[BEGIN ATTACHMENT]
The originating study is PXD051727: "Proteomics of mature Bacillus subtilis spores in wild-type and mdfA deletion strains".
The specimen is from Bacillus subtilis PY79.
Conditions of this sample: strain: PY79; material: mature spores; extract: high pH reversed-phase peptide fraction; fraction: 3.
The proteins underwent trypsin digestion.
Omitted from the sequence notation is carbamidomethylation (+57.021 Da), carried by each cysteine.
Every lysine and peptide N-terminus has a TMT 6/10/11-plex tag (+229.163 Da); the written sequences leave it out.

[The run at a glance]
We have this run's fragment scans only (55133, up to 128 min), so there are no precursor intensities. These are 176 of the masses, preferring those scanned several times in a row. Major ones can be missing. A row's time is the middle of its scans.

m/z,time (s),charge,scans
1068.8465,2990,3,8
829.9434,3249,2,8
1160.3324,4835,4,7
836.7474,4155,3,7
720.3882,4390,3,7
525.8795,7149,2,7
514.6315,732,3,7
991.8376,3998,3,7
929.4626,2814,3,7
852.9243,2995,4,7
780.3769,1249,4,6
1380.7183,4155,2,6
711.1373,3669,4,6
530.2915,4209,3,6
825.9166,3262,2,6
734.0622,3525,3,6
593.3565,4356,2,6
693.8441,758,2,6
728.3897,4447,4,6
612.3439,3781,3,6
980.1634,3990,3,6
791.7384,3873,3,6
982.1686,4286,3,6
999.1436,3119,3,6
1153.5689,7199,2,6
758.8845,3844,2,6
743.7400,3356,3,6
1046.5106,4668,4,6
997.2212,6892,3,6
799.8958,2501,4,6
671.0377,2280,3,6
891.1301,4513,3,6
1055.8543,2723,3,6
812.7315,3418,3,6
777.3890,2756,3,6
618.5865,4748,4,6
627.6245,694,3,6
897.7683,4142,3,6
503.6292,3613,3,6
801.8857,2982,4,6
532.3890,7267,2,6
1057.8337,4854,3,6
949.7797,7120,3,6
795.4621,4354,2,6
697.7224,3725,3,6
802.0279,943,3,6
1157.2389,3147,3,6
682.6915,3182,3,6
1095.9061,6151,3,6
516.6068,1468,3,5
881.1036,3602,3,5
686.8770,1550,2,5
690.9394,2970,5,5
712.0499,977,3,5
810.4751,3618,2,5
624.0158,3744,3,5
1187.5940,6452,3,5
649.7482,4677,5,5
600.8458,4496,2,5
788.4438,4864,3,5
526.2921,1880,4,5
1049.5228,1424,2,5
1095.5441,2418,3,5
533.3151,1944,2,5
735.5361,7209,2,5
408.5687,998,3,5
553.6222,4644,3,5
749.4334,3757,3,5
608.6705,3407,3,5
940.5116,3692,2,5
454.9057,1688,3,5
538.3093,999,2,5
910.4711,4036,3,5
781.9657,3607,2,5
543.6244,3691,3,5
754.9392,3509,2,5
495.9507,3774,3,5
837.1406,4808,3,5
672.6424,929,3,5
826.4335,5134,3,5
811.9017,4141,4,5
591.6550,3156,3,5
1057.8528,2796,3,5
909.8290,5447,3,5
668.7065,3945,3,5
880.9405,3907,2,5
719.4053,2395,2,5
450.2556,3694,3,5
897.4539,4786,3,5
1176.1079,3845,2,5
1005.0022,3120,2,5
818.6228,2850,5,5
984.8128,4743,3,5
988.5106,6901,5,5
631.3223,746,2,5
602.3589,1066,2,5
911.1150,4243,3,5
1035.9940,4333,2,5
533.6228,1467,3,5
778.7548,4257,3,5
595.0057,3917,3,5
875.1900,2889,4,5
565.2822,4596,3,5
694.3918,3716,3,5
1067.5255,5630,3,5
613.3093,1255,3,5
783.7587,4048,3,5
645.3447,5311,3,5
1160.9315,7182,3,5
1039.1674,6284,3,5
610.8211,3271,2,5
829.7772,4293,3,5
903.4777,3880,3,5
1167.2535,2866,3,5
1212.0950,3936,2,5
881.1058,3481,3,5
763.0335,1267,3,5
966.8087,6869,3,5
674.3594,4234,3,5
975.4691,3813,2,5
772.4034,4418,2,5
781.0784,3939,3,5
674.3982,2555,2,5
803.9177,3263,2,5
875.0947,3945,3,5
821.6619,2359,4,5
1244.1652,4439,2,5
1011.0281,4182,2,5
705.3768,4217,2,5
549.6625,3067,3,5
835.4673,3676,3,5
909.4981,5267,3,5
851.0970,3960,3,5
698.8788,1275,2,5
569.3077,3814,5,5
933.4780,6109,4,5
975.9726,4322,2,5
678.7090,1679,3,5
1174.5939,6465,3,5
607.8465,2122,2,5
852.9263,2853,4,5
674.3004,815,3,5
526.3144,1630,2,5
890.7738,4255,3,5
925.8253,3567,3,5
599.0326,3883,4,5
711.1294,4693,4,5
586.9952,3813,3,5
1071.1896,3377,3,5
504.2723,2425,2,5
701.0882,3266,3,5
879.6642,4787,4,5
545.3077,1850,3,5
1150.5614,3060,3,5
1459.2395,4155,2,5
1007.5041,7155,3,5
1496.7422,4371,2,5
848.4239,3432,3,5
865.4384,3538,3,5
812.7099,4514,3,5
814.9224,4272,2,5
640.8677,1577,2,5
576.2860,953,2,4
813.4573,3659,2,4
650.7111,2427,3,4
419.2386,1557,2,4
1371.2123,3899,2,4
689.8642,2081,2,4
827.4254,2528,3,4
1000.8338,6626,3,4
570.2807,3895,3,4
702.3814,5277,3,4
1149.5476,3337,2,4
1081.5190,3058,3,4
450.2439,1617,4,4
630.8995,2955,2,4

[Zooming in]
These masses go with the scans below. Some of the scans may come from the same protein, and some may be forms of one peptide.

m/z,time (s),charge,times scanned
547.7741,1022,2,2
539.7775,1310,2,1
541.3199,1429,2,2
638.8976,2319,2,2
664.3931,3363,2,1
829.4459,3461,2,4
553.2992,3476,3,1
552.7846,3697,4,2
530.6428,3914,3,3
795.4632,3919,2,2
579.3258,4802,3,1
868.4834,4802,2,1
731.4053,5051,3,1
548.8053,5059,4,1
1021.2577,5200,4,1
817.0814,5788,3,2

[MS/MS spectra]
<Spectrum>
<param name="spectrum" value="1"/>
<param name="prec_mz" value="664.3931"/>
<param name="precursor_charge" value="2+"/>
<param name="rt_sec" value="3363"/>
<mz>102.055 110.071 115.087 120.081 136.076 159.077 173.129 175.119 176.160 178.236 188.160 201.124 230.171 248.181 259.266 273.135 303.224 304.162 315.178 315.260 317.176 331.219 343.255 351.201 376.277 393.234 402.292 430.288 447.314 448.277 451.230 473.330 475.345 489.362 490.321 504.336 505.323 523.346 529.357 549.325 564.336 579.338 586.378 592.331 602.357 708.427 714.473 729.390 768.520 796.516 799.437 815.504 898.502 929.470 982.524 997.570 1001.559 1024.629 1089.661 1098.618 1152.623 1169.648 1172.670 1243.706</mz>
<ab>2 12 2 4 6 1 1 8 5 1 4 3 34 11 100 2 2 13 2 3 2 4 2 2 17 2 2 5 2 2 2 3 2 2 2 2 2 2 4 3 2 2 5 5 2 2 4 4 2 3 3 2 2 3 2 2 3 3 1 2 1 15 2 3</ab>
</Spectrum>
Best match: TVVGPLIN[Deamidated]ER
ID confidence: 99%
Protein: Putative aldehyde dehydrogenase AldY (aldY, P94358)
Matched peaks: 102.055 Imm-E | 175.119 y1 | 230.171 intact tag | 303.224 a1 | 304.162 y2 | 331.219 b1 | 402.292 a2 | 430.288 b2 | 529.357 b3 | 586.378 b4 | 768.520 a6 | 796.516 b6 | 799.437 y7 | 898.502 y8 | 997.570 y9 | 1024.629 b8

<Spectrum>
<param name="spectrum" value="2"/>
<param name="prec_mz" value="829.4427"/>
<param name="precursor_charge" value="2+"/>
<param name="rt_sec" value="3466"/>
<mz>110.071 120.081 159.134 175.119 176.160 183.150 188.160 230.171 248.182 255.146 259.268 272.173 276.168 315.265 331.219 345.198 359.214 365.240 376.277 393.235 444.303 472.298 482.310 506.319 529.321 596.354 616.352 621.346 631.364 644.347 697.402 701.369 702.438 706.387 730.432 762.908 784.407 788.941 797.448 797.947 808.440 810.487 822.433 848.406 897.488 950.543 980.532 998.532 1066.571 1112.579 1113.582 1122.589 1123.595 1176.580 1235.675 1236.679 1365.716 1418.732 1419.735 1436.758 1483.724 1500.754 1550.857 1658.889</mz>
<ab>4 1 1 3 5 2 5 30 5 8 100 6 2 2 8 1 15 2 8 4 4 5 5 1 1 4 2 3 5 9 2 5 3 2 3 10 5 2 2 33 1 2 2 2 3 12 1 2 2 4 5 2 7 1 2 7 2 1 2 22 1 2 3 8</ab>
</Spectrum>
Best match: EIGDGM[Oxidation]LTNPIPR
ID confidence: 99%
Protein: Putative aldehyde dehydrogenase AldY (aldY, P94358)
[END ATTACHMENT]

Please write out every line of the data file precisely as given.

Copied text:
The originating study is PXD051727: "Proteomics of mature Bacillus subtilis spores in wild-type and mdfA deletion strains".
The specimen is from Bacillus subtilis PY79.
Conditions of this sample: strain: PY79; material: mature spores; extract: high pH reversed-phase peptide fraction; fraction: 3.
The proteins underwent trypsin digestion.
Omitted from the sequence notation is carbamidomethylation (+57.021 Da), carried by each cysteine.
Every lysine and peptide N-terminus has a TMT 6/10/11-plex tag (+229.163 Da); the written sequences leave it out.

[The run at a glance]
We have this run's fragment scans only (55133, up to 128 min), so there are no precursor intensities. These are 176 of the masses, preferring those scanned several times in a row. Major ones can be missing. A row's time is the middle of its scans.

m/z,time (s),charge,scans
1068.8465,2990,3,8
829.9434,3249,2,8
1160.3324,4835,4,7
836.7474,4155,3,7
720.3882,4390,3,7
525.8795,7149,2,7
514.6315,732,3,7
991.8376,3998,3,7
929.4626,2814,3,7
852.9243,2995,4,7
780.3769,1249,4,6
1380.7183,4155,2,6
711.1373,3669,4,6
530.2915,4209,3,6
825.9166,3262,2,6
734.0622,3525,3,6
593.3565,4356,2,6
693.8441,758,2,6
728.3897,4447,4,6
612.3439,3781,3,6
980.1634,3990,3,6
791.7384,3873,3,6
982.1686,4286,3,6
999.1436,3119,3,6
1153.5689,7199,2,6
758.8845,3844,2,6
743.7400,3356,3,6
1046.5106,4668,4,6
997.2212,6892,3,6
799.8958,2501,4,6
671.0377,2280,3,6
891.1301,4513,3,6
1055.8543,2723,3,6
812.7315,3418,3,6
777.3890,2756,3,6
618.5865,4748,4,6
627.6245,694,3,6
897.7683,4142,3,6
503.6292,3613,3,6
801.8857,2982,4,6
532.3890,7267,2,6
1057.8337,4854,3,6
949.7797,7120,3,6
795.4621,4354,2,6
697.7224,3725,3,6
802.0279,943,3,6
1157.2389,3147,3,6
682.6915,3182,3,6
1095.9061,6151,3,6
516.6068,1468,3,5
881.1036,3602,3,5
686.8770,1550,2,5
690.9394,2970,5,5
712.0499,977,3,5
810.4751,3618,2,5
624.0158,3744,3,5
1187.5940,6452,3,5
649.7482,4677,5,5
600.8458,4496,2,5
788.4438,4864,3,5
526.2921,1880,4,5
1049.5228,1424,2,5
1095.5441,2418,3,5
533.3151,1944,2,5
735.5361,7209,2,5
408.5687,998,3,5
553.6222,4644,3,5
749.4334,3757,3,5
608.6705,3407,3,5
940.5116,3692,2,5
454.9057,1688,3,5
538.3093,999,2,5
910.4711,4036,3,5
781.9657,3607,2,5
543.6244,3691,3,5
754.9392,3509,2,5
495.9507,3774,3,5
837.1406,4808,3,5
672.6424,929,3,5
826.4335,5134,3,5
811.9017,4141,4,5
591.6550,3156,3,5
1057.8528,2796,3,5
909.8290,5447,3,5
668.7065,3945,3,5
880.9405,3907,2,5
719.4053,2395,2,5
450.2556,3694,3,5
897.4539,4786,3,5
1176.1079,3845,2,5
1005.0022,3120,2,5
818.6228,2850,5,5
984.8128,4743,3,5
988.5106,6901,5,5
631.3223,746,2,5
602.3589,1066,2,5
911.1150,4243,3,5
1035.9940,4333,2,5
533.6228,1467,3,5
778.7548,4257,3,5
595.0057,3917,3,5
875.1900,2889,4,5
565.2822,4596,3,5
694.3918,3716,3,5
1067.5255,5630,3,5
613.3093,1255,3,5
783.7587,4048,3,5
645.3447,5311,3,5
1160.9315,7182,3,5
1039.1674,6284,3,5
610.8211,3271,2,5
829.7772,4293,3,5
903.4777,3880,3,5
1167.2535,2866,3,5
1212.0950,3936,2,5
881.1058,3481,3,5
763.0335,1267,3,5
966.8087,6869,3,5
674.3594,4234,3,5
975.4691,3813,2,5
772.4034,4418,2,5
781.0784,3939,3,5
674.3982,2555,2,5
803.9177,3263,2,5
875.0947,3945,3,5
821.6619,2359,4,5
1244.1652,4439,2,5
1011.0281,4182,2,5
705.3768,4217,2,5
549.6625,3067,3,5
835.4673,3676,3,5
909.4981,5267,3,5
851.0970,3960,3,5
698.8788,1275,2,5
569.3077,3814,5,5
933.4780,6109,4,5
975.9726,4322,2,5
678.7090,1679,3,5
1174.5939,6465,3,5
607.8465,2122,2,5
852.9263,2853,4,5
674.3004,815,3,5
526.3144,1630,2,5
890.7738,4255,3,5
925.8253,3567,3,5
599.0326,3883,4,5
711.1294,4693,4,5
586.9952,3813,3,5
1071.1896,3377,3,5
504.2723,2425,2,5
701.0882,3266,3,5
879.6642,4787,4,5
545.3077,1850,3,5
1150.5614,3060,3,5
1459.2395,4155,2,5
1007.5041,7155,3,5
1496.7422,4371,2,5
848.4239,3432,3,5
865.4384,3538,3,5
812.7099,4514,3,5
814.9224,4272,2,5
640.8677,1577,2,5
576.2860,953,2,4
813.4573,3659,2,4
650.7111,2427,3,4
419.2386,1557,2,4
1371.2123,3899,2,4
689.8642,2081,2,4
827.4254,2528,3,4
1000.8338,6626,3,4
570.2807,3895,3,4
702.3814,5277,3,4
1149.5476,3337,2,4
1081.5190,3058,3,4
450.2439,1617,4,4
630.8995,2955,2,4

[Zooming in]
These masses go with the scans below. Some of the scans may come from the same protein, and some may be forms of one peptide.

m/z,time (s),charge,times scanned
547.7741,1022,2,2
539.7775,1310,2,1
541.3199,1429,2,2
638.8976,2319,2,2
664.3931,3363,2,1
829.4459,3461,2,4
553.2992,3476,3,1
552.7846,3697,4,2
530.6428,3914,3,3
795.4632,3919,2,2
579.3258,4802,3,1
868.4834,4802,2,1
731.4053,5051,3,1
548.8053,5059,4,1
1021.2577,5200,4,1
817.0814,5788,3,2

[MS/MS spectra]
<Spectrum>
<param name="spectrum" value="1"/>
<param name="prec_mz" value="664.3931"/>
<param name="precursor_charge" value="2+"/>
<param name="rt_sec" value="3363"/>
<mz>102.055 110.071 115.087 120.081 136.076 159.077 173.129 175.119 176.160 178.236 188.160 201.124 230.171 248.181 259.266 273.135 303.224 304.162 315.178 315.260 317.176 331.219 343.255 351.201 376.277 393.234 402.292 430.288 447.314 448.277 451.230 473.330 475.345 489.362 490.321 504.336 505.323 523.346 529.357 549.325 564.336 579.338 586.378 592.331 602.357 708.427 714.473 729.390 768.520 796.516 799.437 815.504 898.502 929.470 982.524 997.570 1001.559 1024.629 1089.661 1098.618 1152.623 1169.648 1172.670 1243.706</mz>
<ab>2 12 2 4 6 1 1 8 5 1 4 3 34 11 100 2 2 13 2 3 2 4 2 2 17 2 2 5 2 2 2 3 2 2 2 2 2 2 4 3 2 2 5 5 2 2 4 4 2 3 3 2 2 3 2 2 3 3 1 2 1 15 2 3</ab>
</Spectrum>
Best match: TVVGPLIN[Deamidated]ER
ID confidence: 99%
Protein: Putative aldehyde dehydrogenase AldY (aldY, P94358)
Matched peaks: 102.055 Imm-E | 175.119 y1 | 230.171 intact tag | 303.224 a1 | 304.162 y2 | 331.219 b1 | 402.292 a2 | 430.288 b2 | 529.357 b3 | 586.378 b4 | 768.520 a6 | 796.516 b6 | 799.437 y7 | 898.502 y8 | 997.570 y9 | 1024.629 b8

<Spectrum>
<param name="spectrum" value="2"/>
<param name="prec_mz" value="829.4427"/>
<param name="precursor_charge" value="2+"/>
<param name="rt_sec" value="3466"/>
<mz>110.071 120.081 159.134 175.119 176.160 183.150 188.160 230.171 248.182 255.146 259.268 272.173 276.168 315.265 331.219 345.198 359.214 365.240 376.277 393.235 444.303 472.298 482.310 506.319 529.321 596.354 616.352 621.346 631.364 644.347 697.402 701.369 702.438 706.387 730.432 762.908 784.407 788.941 797.448 797.947 808.440 810.487 822.433 848.406 897.488 950.543 980.532 998.532 1066.571 1112.579 1113.582 1122.589 1123.595 1176.580 1235.675 1236.679 1365.716 1418.732 1419.735 1436.758 1483.724 1500.754 1550.857 1658.889</mz>
<ab>4 1 1 3 5 2 5 30 5 8 100 6 2 2 8 1 15 2 8 4 4 5 5 1 1 4 2 3 5 9 2 5 3 2 3 10 5 2 2 33 1 2 2 2 3 12 1 2 2 4 5 2 7 1 2 7 2 1 2 22 1 2 3 8</ab>
</Spectrum>
Best match: EIGDGM[Oxidation]LTNPIPR
ID confidence: 99%
Protein: Putative aldehyde dehydrogenase AldY (aldY, P94358)